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Response of peat decomposition to corn straw addition in managed organic soils

Type of publication Peer-reviewed
Publikationsform Original article (peer-reviewed)
Author Bader Cédric, Müller Moritz, Szidat Sönke, Schulin Rainer, Leifeld Jens,
Project Sustainable Management of Organic Soils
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Original article (peer-reviewed)

Journal Geoderma
Volume (Issue) 309
Page(s) 75 - 83
Title of proceedings Geoderma
DOI 10.1016/j.geoderma.2017.09.001

Abstract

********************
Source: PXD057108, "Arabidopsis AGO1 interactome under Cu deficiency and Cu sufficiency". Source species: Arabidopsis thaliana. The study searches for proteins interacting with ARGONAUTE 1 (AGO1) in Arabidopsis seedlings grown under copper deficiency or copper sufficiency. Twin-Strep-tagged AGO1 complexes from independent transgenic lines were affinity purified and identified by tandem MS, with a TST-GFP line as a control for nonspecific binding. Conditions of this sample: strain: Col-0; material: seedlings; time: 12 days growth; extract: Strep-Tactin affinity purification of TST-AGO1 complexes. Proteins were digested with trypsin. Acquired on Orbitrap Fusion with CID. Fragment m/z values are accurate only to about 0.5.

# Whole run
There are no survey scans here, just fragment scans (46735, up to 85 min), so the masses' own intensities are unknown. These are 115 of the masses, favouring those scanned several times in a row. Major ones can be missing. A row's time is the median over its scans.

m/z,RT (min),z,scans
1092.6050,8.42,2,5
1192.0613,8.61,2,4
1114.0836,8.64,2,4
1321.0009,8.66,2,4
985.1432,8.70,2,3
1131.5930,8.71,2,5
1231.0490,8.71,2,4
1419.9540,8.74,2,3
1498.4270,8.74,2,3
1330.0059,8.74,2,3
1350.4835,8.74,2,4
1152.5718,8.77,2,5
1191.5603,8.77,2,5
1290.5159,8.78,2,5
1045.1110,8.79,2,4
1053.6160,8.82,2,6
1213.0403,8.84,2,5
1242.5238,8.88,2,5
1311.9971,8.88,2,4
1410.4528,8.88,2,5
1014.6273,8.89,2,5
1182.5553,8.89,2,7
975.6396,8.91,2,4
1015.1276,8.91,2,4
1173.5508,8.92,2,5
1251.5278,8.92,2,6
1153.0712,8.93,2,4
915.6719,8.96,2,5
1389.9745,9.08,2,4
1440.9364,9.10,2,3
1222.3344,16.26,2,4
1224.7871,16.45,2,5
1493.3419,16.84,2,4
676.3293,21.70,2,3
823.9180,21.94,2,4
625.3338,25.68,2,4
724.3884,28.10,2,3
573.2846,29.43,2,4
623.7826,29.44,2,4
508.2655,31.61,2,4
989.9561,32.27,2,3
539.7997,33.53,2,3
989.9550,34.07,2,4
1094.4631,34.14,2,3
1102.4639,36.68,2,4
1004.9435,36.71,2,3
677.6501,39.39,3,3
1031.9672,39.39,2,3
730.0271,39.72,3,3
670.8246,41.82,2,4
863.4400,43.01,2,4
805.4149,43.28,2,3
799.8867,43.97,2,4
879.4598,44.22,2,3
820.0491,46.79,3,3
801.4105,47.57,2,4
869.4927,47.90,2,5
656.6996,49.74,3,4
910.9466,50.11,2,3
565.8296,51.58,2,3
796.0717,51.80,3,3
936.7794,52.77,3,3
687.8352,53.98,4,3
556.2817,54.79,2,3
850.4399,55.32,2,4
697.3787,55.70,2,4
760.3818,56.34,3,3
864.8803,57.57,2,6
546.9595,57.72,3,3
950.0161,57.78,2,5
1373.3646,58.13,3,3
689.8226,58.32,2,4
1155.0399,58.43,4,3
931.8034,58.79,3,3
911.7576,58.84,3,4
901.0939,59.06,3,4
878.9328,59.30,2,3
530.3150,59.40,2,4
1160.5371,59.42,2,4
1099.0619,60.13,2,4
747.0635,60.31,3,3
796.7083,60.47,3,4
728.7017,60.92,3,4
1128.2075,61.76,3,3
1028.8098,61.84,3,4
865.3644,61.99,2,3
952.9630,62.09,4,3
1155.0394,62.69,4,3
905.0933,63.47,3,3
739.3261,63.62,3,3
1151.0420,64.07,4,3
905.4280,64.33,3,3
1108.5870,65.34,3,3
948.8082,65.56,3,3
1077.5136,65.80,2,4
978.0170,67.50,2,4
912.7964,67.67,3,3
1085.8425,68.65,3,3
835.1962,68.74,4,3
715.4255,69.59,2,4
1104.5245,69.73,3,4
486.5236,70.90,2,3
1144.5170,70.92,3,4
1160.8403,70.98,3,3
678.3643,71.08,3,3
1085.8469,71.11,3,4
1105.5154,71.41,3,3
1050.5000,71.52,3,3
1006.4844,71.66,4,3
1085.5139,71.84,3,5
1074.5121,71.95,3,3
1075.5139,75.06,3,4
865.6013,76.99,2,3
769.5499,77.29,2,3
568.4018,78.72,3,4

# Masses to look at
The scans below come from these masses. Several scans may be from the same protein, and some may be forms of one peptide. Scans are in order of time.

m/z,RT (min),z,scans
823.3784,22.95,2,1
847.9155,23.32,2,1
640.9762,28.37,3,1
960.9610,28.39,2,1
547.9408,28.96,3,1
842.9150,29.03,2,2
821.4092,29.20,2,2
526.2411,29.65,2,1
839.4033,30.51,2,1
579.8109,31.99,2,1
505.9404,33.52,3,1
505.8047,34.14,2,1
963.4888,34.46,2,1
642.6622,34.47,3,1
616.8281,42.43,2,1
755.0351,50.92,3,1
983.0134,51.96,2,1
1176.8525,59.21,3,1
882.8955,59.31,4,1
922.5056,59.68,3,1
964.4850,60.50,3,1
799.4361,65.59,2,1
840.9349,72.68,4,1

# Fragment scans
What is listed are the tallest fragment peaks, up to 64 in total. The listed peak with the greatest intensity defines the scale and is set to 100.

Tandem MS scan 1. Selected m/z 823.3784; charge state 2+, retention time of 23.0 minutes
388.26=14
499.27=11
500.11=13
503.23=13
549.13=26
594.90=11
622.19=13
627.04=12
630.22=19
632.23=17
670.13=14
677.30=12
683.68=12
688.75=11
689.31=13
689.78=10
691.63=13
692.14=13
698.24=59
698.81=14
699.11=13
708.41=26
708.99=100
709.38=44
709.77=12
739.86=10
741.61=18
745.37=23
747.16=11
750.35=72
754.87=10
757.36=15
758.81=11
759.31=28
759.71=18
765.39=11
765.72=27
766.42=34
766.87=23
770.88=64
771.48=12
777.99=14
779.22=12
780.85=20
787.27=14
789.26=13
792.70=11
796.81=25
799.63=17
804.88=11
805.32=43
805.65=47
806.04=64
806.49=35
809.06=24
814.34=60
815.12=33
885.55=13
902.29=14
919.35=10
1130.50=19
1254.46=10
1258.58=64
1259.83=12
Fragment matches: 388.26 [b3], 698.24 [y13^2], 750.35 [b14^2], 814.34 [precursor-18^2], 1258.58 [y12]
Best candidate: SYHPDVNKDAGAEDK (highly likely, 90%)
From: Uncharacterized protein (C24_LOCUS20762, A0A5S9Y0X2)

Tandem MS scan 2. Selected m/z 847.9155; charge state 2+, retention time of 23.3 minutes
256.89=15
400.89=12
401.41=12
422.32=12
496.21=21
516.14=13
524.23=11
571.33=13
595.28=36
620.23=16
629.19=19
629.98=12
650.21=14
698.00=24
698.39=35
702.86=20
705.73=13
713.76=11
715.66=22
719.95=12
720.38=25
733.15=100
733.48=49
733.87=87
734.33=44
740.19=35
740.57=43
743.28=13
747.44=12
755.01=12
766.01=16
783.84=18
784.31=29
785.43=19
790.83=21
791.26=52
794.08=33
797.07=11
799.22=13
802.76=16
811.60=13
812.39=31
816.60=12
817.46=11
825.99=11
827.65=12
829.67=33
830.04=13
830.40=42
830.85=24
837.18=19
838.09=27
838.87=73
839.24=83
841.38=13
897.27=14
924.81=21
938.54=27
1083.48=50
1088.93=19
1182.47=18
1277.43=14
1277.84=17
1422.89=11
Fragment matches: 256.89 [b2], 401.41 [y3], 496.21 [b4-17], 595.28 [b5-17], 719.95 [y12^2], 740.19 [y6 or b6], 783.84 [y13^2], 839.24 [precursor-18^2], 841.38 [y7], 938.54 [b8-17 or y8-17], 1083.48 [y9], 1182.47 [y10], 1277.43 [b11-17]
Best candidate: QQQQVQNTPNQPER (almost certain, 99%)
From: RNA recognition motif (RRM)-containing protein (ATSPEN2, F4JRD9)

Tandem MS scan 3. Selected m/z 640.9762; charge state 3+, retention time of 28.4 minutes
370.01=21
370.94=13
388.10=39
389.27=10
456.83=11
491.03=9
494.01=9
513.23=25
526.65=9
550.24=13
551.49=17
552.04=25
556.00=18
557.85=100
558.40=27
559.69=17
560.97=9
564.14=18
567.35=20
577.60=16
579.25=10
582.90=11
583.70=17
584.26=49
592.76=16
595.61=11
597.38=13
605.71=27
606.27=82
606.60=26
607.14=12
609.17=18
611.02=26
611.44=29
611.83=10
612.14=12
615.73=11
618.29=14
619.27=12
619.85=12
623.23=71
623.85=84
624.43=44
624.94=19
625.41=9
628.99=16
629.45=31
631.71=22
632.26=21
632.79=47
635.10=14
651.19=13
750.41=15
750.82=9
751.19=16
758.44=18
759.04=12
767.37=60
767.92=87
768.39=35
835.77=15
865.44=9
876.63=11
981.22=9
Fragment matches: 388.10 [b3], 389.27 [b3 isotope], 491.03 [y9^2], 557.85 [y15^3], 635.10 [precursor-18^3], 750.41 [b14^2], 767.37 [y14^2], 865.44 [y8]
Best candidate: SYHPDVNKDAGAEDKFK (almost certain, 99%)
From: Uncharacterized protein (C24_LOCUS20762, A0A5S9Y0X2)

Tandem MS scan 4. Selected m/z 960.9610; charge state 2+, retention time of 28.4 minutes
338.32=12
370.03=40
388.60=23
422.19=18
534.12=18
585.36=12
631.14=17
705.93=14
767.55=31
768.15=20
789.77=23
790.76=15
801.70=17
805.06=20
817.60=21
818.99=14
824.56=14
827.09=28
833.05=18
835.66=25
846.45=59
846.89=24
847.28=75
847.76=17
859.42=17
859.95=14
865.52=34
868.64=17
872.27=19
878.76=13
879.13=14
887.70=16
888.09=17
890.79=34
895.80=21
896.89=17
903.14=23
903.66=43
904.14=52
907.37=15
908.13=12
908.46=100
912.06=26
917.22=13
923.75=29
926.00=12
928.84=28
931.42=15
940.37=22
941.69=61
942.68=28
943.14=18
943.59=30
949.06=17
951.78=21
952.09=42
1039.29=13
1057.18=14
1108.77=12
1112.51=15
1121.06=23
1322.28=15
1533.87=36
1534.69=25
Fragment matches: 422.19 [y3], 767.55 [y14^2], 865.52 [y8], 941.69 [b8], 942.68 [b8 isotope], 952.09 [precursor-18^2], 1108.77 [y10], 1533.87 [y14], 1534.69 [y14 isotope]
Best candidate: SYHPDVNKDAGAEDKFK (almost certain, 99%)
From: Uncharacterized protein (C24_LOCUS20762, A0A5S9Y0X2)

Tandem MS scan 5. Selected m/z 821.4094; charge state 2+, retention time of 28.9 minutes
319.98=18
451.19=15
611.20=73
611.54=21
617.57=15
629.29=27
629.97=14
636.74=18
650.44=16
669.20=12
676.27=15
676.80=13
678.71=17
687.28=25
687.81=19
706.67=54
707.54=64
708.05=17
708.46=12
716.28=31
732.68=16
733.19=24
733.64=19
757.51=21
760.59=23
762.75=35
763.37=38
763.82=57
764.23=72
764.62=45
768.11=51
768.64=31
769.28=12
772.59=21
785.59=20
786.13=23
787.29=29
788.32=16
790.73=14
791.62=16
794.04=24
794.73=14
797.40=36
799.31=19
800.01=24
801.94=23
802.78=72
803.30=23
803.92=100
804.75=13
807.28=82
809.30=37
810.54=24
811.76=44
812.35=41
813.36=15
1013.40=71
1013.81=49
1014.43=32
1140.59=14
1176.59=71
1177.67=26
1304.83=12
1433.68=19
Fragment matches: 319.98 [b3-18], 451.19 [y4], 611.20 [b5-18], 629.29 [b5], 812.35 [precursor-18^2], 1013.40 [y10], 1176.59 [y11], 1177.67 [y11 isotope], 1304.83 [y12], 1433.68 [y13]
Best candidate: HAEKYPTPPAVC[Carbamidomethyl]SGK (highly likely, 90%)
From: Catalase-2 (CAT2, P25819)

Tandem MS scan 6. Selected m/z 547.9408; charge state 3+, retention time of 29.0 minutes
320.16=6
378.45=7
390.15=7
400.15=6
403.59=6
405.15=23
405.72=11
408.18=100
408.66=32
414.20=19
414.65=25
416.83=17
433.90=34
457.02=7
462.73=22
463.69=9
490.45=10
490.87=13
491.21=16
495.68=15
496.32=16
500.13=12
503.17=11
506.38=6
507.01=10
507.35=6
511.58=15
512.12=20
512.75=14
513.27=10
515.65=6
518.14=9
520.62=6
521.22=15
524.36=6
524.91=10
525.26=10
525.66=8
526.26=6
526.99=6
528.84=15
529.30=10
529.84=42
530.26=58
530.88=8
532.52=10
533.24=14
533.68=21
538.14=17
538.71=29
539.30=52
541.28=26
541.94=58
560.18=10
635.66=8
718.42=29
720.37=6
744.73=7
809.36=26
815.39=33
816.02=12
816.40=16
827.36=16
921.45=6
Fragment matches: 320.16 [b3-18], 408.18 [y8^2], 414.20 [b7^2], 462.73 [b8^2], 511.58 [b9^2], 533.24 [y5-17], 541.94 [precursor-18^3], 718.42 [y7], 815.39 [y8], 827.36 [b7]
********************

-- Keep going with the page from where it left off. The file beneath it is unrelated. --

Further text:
Drainage and land-use are key factors that trigger CO2 emissions from cultivated organic soils. Drainage enhances aeration, and land-use might affect peat decomposition due to the input of fresh organic matter (FOM). The effect of FOM addition on peat decomposition of agriculturally used organic soils has seldom been quantified experimentally. In this study, we i) incubated soil samples taken from three adjacent former peatland sites that were drained and managed as cropland, perennial grassland and forest, respectively, and measured CO2 release over 16 months at 20 °C. In a second experiment, ii) we incubated soil samples from the same three sites with and without adding corn straw as FOM (2% w/w) at 20 °C over three weeks. The 13C and 14C signatures of soil organic carbon (SOC) and emitted CO2 enabled us to apportion the amount of decomposed corn, as well as to estimate relative effects of corn addition on the decomposition of SOC from old peat (SOCold) and from young soil organic carbon (SOCyoung). In the first experiment, samples lost between 0.03 and 0.09 mg CO2-C mg SOC−1 in the order forest > grassland > cropland. The higher 14C values of the emitted CO2 vs. that of SOC indicated that SOCyoung was more easily decomposable. FOM addition induced negative (−14.8 ± 5.2%), positive (+14.9 ± 4.6%) and neutral priming (−14.2 ± 30.0%) of SOC decomposition in the forest, grassland and cropland samples, respectively. Most importantly, we find that the relative contribution of SOCold to the overall CO2 release consistently decreased after FOM application, whereas decomposition of SOCyoung was rather stimulated. The latter finding is in line with previous studies on intact peat. Our results show that young and old C pools in managed organic soils respond differently to the addition of fresh plant residues, and FOM addition can effectively reduce the decomposition of old peat. Hitherto negative priming was never reported for agriculturally used organic soils and it might be caused by the overall poor decomposability of old peat.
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